Simsbury First Selectwoman Mary Glassman said if she were lieutenant governor she would change how the state Bond Commission does business.

Instead of being just a commission that approves borrowing based on an agenda set by the governor, she would allow it to have a broader conversation about the state’s bonded indebtedness. She said instead of canceling its meeting today it should be meeting to talk about a decision several weeks ago by one of the three bond rating agencies to lower Connecticut’s rating. 

Her opponent in the Aug. 10 primary, state Comptroller Nancy Wyman, says Glassman seems to be “confused” about the role of the Bond Commission.

“Mary appears to be saying that the Bond Commission should meet more in order to spend less, when exactly the opposite is true,” Wyman, said. “And she wants them to take up matters they have no jurisdiction over? It just doesn’t make sense.”

“It’s true some people prefer the Bond Commission not meet because every time they do they add to the debt and to the cost to the taxpayers of Connecticut,” Glassman said.

But Glassman wondered if the conversation about the state‘s bonded debt wasn‘t happening at the Bond Commission meeting then “where would that conversation be held?”

“It’s certainly not being held in last session where we saw another billion being bonded for ongoing expenses,” Glassman said. “It’s time for a new way of doing business in Connecticut.”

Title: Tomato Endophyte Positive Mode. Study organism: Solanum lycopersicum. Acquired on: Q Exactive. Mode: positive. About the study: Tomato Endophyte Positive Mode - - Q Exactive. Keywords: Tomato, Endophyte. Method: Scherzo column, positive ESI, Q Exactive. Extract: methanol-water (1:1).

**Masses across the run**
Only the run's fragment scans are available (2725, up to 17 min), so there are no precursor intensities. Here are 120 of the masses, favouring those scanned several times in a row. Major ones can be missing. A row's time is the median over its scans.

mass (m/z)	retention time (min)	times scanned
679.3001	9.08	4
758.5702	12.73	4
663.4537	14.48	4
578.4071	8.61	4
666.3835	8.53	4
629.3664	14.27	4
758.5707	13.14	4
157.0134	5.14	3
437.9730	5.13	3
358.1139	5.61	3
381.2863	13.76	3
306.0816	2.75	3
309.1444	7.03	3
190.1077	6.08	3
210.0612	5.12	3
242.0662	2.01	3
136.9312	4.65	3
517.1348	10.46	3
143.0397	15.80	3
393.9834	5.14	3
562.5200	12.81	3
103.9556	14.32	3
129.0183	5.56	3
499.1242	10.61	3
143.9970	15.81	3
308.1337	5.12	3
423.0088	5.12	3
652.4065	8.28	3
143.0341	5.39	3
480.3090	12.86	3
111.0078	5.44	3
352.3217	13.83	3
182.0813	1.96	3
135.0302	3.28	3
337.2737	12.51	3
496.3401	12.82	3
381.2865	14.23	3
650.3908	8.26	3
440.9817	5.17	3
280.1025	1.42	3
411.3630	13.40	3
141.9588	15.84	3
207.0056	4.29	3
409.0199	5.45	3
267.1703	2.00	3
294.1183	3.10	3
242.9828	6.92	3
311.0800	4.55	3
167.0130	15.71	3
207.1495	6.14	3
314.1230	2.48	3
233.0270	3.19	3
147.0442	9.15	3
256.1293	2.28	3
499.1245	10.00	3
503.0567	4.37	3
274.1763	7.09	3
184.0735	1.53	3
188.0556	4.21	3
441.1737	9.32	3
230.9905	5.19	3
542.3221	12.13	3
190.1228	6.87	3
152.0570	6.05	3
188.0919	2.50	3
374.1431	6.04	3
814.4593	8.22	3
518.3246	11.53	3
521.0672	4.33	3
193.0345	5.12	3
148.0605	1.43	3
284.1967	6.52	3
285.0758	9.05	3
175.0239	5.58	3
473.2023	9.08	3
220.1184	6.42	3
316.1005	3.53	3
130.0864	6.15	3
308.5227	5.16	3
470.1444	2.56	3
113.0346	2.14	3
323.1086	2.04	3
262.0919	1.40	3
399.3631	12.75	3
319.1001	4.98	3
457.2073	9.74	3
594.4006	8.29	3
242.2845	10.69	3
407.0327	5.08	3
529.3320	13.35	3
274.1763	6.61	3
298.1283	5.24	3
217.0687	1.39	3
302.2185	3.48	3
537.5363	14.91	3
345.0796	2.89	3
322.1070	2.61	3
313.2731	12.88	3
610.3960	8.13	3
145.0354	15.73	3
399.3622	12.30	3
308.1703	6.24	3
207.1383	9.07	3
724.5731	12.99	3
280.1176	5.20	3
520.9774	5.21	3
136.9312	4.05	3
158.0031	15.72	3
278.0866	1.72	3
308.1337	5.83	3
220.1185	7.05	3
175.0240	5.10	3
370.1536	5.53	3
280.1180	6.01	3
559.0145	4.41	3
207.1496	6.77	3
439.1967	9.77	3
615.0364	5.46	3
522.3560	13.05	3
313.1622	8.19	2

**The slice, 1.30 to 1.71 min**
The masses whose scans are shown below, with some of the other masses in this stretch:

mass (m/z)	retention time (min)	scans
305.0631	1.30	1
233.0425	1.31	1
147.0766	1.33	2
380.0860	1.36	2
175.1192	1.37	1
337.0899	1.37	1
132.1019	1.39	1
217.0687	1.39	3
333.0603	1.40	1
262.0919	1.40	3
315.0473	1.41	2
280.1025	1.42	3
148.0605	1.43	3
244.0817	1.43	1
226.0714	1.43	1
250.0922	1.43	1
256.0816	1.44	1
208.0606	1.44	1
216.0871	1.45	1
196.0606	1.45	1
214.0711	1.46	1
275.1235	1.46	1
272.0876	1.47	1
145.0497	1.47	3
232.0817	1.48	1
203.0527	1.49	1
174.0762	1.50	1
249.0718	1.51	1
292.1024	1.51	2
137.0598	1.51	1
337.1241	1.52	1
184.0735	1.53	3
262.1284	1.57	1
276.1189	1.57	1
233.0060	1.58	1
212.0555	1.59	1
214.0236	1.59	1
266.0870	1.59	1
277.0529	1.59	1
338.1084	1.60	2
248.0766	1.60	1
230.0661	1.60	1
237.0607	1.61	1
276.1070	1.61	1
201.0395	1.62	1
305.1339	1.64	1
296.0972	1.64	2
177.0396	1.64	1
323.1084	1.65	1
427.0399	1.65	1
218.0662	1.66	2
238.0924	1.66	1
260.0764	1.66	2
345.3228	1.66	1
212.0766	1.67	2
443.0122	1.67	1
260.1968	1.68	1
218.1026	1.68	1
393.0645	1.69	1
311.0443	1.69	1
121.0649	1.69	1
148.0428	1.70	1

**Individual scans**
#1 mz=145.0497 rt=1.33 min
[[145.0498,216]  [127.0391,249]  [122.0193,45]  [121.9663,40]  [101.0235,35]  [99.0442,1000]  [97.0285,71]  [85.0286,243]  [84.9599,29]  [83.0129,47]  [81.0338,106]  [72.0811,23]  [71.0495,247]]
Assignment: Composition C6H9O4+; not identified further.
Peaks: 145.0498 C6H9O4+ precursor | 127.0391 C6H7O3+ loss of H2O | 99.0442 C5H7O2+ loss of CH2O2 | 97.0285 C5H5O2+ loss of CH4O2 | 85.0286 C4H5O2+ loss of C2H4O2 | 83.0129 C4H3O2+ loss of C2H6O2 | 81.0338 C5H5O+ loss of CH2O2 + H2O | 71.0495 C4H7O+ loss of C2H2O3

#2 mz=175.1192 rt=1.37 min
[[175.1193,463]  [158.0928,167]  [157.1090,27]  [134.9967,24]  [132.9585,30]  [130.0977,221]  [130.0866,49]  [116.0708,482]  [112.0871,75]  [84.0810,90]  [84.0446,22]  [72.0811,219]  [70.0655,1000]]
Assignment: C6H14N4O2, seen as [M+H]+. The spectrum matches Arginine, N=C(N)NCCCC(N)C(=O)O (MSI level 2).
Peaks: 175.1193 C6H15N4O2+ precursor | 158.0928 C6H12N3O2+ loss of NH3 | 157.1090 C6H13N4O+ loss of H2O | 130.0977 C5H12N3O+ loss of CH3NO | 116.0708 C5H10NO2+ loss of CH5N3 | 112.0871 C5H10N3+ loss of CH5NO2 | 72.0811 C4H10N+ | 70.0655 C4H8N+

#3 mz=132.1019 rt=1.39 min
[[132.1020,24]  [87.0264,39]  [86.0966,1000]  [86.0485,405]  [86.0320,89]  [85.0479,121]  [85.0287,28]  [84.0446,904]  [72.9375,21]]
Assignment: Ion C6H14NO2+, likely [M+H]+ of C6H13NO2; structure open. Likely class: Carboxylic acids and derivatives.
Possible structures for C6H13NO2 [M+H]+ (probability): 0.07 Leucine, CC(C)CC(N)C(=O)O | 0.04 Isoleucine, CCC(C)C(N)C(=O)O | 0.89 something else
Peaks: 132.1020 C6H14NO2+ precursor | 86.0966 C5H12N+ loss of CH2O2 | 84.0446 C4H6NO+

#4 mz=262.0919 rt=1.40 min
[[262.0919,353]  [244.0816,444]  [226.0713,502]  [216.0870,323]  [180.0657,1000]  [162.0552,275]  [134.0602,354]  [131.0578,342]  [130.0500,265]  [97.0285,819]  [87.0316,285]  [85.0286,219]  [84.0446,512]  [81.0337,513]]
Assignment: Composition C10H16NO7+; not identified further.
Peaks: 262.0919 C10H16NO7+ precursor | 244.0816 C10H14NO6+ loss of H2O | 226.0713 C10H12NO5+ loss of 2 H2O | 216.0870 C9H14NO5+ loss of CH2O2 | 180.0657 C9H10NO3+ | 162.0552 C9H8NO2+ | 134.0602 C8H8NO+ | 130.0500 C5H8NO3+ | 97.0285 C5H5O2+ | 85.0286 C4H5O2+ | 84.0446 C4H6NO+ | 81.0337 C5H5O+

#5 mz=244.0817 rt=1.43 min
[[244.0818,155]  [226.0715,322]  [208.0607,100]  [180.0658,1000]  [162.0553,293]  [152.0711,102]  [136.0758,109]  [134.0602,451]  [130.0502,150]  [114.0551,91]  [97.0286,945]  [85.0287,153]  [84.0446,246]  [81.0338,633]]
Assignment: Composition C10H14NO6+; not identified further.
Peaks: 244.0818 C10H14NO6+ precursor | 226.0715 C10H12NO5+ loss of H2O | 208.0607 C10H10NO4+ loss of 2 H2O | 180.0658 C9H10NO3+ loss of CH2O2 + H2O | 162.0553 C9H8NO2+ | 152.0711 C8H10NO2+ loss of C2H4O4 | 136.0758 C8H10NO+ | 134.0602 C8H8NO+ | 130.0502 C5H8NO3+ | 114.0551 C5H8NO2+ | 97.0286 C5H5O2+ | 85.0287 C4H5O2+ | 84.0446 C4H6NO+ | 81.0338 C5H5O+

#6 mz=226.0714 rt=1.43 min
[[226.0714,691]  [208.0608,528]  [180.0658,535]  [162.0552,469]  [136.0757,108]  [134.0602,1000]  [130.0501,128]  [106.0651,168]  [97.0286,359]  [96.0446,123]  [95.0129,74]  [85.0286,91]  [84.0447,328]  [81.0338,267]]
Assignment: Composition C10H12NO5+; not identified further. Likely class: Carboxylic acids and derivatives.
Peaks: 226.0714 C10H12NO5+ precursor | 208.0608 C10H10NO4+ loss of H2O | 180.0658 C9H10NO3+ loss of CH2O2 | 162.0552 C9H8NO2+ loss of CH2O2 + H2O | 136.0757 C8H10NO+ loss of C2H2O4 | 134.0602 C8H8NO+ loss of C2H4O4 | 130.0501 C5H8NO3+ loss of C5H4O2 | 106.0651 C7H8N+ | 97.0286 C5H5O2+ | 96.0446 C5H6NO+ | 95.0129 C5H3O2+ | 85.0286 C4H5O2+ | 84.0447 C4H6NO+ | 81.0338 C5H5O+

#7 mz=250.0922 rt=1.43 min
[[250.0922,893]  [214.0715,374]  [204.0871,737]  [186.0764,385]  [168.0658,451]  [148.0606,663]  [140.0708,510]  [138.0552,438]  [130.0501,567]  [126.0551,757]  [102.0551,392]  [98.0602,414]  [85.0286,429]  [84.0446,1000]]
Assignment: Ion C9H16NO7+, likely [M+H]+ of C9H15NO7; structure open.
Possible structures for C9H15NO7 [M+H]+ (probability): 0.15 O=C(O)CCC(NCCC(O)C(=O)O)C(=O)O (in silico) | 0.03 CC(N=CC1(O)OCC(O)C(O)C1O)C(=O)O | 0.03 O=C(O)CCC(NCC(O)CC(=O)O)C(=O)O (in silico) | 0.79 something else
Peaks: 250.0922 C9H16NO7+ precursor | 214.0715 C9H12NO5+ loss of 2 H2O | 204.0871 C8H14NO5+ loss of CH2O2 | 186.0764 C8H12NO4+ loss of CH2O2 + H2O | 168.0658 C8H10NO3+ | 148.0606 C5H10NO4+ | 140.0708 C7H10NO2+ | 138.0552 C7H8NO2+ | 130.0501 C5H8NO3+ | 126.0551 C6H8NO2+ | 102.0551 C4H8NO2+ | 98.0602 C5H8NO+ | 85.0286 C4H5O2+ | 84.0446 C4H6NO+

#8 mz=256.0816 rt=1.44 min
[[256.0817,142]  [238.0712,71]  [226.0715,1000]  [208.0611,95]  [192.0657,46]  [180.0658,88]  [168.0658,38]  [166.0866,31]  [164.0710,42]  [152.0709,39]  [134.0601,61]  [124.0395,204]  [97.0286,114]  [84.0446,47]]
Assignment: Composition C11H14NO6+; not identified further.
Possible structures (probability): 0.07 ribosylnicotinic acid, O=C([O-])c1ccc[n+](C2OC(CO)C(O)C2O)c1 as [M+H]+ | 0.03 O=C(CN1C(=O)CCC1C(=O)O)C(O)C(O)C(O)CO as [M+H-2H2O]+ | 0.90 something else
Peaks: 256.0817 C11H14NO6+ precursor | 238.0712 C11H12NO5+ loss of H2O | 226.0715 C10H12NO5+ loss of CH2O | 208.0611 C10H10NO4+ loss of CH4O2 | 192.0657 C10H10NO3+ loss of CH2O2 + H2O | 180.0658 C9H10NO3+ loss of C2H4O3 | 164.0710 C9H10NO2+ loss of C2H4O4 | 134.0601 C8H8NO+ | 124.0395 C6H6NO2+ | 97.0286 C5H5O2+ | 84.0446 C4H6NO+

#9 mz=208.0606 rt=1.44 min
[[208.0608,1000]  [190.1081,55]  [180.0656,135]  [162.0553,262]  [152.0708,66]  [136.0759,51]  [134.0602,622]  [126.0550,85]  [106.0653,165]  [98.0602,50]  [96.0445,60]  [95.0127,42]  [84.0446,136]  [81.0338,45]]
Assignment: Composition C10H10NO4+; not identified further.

Wyman, a member of the Bond Commission, explained that the General Assembly borrowed $955 million in economic recovery bonds during the last session, “which the Bond Commission had no authority over.”

“We cannot continue to borrow from the future to pay for the past,” Glassman said.  “It’s out of control and we need to have a conversation. We need to have a plan about how we‘re going to get Connecticut‘s fiscal house in order.”

Asked if the Bond Commission was really where the conversation should be had, Glassman insisted, “It’s exactly the place to have it.”

Sen. Donald DeFronzo, D-New Britain, said this year the state deauthorized $422 million in bonds and has slowed the amount of borrowing over the past couple of years. He said the conversation about setting borrowing priorities and bonded debt continues.

DeFronzo said it always strikes him as odd when Republican candidates talk about the high level of bonding in the state because for the past 20 years Republican governors are the only ones who have been able to put items on the agenda.

“Ultimately the level of indebtedness is up to the person who controls the debt,” DeFronzo said.

In Connecticut that’s the governor.

For years the Democratically-controlled legislature and Republican governor’s have been fighting over which projects get put on the state credit card and which don’t.

The state’s net indebtness is $15.1 billion.